Released: February 19, 2016. Directed by Stephen Hopkins. Starring Stephan James, Jason Sudeikis, Eli Goree. Runtime: 2 hr 14 min.
Taking on a dual meaning title, Race follows the awe-inspiring story of Jesse Owens gearing up towards his stint at the 1936 Olympics in a Germany under the start of the Hitler regime.
Stephan James (Selma) stars as the pride and joy of Ohio State, Jesse Owens, bringing charm to a legendary figure who wasn’t given enough credit for his achievements at the Olympics because of the time it happened.
Heck, it took him long enough to get the first theatrical film about Owens – about 80 years. Owens did have his own film back in 1984, however, in the form of a made-for-television production called The Jesse Owens Story. But are TV productions real movies? That’s debatable.
Anyway, James captures emotion of the time for a person of colour not having the rights of any white people. He’s great depicting the athleticism and astounding agility of the character. I enjoyed seeing the chemistry between him and Shanice Banton’s Ruth Solomon, as well.
He can take a stand by going to the Olympics in Germany and making a stand for the African American folks, as well as the severely repressed Jewish people, during a time that was just the start of Hitler’s regime.
With all of its other focuses, this is still very much a sports film, as we’re brought through Owens’ training by star Larry Snyder, portrayed with utmost kindness by Jason Sudeikis.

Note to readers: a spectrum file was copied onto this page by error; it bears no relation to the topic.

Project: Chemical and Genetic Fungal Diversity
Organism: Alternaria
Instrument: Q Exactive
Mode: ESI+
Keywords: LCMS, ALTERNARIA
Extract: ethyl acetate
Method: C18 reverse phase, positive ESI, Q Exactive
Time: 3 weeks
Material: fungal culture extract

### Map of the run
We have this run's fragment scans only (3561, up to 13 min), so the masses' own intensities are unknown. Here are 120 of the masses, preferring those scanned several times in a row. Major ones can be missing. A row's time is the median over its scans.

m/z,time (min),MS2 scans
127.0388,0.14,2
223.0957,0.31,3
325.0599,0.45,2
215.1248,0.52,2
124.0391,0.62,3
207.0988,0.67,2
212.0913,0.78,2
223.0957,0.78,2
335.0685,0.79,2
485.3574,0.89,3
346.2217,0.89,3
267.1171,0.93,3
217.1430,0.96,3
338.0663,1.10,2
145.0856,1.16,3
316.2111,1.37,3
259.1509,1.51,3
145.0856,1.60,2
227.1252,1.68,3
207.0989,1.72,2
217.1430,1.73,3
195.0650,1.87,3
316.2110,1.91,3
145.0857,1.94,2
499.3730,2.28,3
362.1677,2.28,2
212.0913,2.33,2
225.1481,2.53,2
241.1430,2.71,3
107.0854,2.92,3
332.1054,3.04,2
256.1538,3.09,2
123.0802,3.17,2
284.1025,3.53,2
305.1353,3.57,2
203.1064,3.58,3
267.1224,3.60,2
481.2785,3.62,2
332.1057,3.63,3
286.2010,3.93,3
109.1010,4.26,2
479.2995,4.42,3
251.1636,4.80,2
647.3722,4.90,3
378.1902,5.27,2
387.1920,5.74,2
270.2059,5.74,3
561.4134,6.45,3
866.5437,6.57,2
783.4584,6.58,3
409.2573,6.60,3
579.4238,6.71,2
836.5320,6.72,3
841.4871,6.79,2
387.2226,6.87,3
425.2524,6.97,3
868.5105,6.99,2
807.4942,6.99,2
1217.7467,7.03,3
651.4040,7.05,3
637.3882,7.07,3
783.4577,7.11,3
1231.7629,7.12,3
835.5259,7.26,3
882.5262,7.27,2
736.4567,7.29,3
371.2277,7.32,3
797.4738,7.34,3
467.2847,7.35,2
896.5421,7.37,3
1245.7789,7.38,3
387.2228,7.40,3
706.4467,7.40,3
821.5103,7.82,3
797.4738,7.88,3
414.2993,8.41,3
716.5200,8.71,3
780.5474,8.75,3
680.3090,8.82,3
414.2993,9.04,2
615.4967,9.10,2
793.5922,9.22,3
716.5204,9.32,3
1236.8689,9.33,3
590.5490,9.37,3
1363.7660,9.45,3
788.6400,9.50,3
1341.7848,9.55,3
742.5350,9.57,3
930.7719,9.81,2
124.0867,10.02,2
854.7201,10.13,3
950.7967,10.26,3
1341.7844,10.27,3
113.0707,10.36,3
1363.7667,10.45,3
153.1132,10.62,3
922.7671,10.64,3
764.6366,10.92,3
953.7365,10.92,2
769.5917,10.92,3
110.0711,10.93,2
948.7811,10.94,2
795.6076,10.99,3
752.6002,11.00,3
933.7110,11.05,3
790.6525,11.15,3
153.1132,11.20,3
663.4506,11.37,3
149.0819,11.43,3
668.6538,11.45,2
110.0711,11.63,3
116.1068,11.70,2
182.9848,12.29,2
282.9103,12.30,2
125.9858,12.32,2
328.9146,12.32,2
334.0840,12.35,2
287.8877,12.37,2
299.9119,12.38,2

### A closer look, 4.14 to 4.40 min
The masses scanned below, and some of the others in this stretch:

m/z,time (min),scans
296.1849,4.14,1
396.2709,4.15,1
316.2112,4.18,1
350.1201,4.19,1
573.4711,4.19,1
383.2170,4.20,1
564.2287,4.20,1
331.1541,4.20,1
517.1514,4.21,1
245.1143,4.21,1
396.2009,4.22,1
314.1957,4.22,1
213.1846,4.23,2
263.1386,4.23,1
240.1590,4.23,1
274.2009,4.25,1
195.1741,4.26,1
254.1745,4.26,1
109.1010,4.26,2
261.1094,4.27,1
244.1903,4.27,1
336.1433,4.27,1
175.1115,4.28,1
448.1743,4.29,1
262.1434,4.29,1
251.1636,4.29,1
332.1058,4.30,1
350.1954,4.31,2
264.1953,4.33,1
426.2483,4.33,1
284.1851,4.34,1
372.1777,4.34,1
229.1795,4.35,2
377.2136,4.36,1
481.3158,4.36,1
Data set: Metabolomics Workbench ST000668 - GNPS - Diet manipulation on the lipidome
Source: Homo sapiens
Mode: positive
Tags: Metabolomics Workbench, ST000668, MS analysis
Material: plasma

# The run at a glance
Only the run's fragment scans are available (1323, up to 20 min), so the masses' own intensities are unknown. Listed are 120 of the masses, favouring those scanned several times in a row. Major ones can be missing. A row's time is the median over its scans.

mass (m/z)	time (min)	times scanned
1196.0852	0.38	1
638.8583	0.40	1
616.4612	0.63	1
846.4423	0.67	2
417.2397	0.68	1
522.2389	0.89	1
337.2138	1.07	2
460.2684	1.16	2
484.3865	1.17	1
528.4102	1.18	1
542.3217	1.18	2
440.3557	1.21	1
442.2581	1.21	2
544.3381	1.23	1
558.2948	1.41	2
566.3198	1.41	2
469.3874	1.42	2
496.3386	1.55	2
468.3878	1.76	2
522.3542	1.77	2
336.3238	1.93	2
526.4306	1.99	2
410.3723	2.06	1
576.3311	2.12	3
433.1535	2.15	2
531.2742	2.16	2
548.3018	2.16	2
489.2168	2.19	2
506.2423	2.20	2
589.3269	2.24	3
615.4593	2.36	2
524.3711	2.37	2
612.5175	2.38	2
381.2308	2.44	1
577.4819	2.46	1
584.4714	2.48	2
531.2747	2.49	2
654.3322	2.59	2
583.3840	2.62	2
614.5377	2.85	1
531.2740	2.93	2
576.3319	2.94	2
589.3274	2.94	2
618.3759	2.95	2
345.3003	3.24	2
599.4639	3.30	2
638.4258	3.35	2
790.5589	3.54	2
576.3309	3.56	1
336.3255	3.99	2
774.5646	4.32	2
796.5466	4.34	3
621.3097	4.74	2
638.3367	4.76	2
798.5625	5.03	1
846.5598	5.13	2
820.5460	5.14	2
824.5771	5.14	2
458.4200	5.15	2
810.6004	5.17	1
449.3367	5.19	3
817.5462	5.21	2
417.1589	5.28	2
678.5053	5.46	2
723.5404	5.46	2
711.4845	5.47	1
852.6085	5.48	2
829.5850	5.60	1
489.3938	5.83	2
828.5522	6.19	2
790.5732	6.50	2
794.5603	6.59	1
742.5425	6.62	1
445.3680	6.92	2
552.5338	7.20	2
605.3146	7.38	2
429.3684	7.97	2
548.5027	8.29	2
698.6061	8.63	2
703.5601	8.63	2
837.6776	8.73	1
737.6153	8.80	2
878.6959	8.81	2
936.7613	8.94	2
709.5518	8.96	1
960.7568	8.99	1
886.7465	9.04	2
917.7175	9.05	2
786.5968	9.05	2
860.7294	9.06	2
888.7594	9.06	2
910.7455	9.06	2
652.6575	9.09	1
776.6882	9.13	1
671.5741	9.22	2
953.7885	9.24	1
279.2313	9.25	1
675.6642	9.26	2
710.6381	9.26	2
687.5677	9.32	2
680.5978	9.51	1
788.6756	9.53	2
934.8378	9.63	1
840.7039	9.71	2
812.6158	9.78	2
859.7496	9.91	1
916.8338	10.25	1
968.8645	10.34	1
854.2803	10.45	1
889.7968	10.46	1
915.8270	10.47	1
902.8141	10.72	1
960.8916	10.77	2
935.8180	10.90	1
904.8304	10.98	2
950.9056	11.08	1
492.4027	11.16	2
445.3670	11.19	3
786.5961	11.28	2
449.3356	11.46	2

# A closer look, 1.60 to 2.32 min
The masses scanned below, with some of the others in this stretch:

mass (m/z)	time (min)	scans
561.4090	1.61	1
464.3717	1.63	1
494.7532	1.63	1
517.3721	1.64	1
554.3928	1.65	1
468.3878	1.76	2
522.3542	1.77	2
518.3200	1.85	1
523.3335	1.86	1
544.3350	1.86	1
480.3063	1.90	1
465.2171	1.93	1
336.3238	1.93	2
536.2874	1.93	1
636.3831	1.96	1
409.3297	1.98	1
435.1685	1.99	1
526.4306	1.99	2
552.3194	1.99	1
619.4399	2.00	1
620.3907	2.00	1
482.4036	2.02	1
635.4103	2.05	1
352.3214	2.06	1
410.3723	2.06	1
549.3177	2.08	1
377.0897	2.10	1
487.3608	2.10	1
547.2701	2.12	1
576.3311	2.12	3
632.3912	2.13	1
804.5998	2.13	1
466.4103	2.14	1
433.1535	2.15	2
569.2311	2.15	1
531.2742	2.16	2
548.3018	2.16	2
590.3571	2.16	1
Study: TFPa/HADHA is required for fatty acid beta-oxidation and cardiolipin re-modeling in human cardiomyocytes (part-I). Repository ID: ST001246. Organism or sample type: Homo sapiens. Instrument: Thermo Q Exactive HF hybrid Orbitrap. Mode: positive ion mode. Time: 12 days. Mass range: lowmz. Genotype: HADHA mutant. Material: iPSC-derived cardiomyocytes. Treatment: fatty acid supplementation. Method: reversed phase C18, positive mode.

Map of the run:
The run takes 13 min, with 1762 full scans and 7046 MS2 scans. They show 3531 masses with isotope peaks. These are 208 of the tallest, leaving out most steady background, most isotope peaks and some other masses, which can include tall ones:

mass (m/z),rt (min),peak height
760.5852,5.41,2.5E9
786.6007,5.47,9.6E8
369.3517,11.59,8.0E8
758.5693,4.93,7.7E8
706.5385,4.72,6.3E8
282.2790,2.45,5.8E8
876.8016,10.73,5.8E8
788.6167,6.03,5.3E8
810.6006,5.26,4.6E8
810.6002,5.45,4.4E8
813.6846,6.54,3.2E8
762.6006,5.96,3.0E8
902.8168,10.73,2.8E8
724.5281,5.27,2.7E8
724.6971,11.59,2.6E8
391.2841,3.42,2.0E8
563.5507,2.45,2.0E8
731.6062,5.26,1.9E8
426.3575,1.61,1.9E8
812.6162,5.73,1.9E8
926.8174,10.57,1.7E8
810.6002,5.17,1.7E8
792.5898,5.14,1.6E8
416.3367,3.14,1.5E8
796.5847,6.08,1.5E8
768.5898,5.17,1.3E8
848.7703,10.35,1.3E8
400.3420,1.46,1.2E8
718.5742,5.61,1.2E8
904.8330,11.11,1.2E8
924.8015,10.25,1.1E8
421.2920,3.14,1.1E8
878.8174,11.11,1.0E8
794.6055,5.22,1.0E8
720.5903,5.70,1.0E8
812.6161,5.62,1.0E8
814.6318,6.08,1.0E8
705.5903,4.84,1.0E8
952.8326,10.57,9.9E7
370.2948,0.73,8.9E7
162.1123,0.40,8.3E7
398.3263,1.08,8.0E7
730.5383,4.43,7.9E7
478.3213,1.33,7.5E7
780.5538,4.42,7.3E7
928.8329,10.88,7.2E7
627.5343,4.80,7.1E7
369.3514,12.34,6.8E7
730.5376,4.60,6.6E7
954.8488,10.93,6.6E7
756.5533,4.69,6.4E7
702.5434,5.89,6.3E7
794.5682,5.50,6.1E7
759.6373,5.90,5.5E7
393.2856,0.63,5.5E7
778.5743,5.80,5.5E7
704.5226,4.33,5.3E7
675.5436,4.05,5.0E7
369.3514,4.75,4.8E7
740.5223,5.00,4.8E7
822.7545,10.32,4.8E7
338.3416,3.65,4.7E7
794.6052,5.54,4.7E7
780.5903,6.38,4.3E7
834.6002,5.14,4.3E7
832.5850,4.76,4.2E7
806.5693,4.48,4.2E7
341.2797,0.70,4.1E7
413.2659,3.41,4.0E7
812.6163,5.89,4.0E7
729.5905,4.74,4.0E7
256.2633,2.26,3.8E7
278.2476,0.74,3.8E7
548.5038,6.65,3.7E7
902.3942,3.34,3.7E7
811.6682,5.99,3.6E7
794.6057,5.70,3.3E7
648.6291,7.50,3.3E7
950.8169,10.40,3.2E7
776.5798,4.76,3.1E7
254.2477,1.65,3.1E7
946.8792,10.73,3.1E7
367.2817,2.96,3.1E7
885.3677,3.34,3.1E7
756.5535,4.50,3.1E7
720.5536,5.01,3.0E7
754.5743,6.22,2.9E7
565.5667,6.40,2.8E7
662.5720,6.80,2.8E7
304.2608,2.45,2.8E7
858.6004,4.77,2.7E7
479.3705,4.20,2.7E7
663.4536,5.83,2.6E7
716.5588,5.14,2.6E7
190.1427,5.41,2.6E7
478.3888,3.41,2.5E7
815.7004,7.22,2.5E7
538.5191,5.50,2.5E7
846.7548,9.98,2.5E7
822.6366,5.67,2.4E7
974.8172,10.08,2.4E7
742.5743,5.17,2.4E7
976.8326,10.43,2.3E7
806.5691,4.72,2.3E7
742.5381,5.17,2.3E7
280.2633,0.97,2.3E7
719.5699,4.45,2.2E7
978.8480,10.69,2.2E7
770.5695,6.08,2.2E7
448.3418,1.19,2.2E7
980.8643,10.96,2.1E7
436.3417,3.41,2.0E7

The feature is also at its best when we go with Owens to the Olympics. This isn’t a spoiler if you know of Owens’ prestige. It’s rousing and inspiring cheering him on.
But the line between sport and politics blur so much that it takes away from Owens’ story at times. It’s like Owens’ story is just used as a frame for a story that is largely about the United States Olympic Committee and how they were able to convince the Germans to allow African Americans and Jews to compete.
Jeremy Irons’ Avery Brundage represents the interest to have Americans compete at the Olympic Games. William Hurt’s Jeremiah Mahoney represented the opposing opinion of boycotting the Olympics for the year – because of the intense segregation.
Joseph Goebbels is portrayed by Barnaby Metschurat. The character is just rather mean, but that’s expected for Goebbels. He’s the political heart on the side of the Germans, as the Minister of Propaganda at the time.
While promoting the Aryan race, he also suppresses documentary filmmaker Leni Riefenstahl (portrayed by Carice van Houten). He wishes her to make a film which reflects the views of the German government – while she has to stick it to the man and wants to focus on the success of Owens.
It’s frustrating, but that’s what the filmmakers go for – to frustrate the audience. And later in the film show that, even through so much glory, there will always be discrimination.
The story is almost drowned completely by the politics, and is often in danger of being a political drama.
But the scenes at the Olympics and the inspiring road there make up for it and while the film isn’t as great as Owens’ achievements, it would still deserve a bronze medal. That’s still a winner, right?
Stephen Hopkins (Lost in Space, A Nightmare on Elm Street: Dream Warrior) directs the races with precision and it makes the film entertaining in that respect. The cinematography is stellar in these scenes, the director of photography is Peter Levy who often works with Hopkins, and is still interesting during the more chatty sequences.
The best part of the film is especially James’ performance. He’s inspiring how he captures optimism through a dark time. Hopefully this kick-starts James’ career the same way 42, a sports biography about fellow race pioneer Jackie Robinson, did for Chadwick Boseman.
James depicts the athlete’s dedication to his coach realistically. The chemistry there really works – and captures how lovely the relationship between a coach and a mentor can be.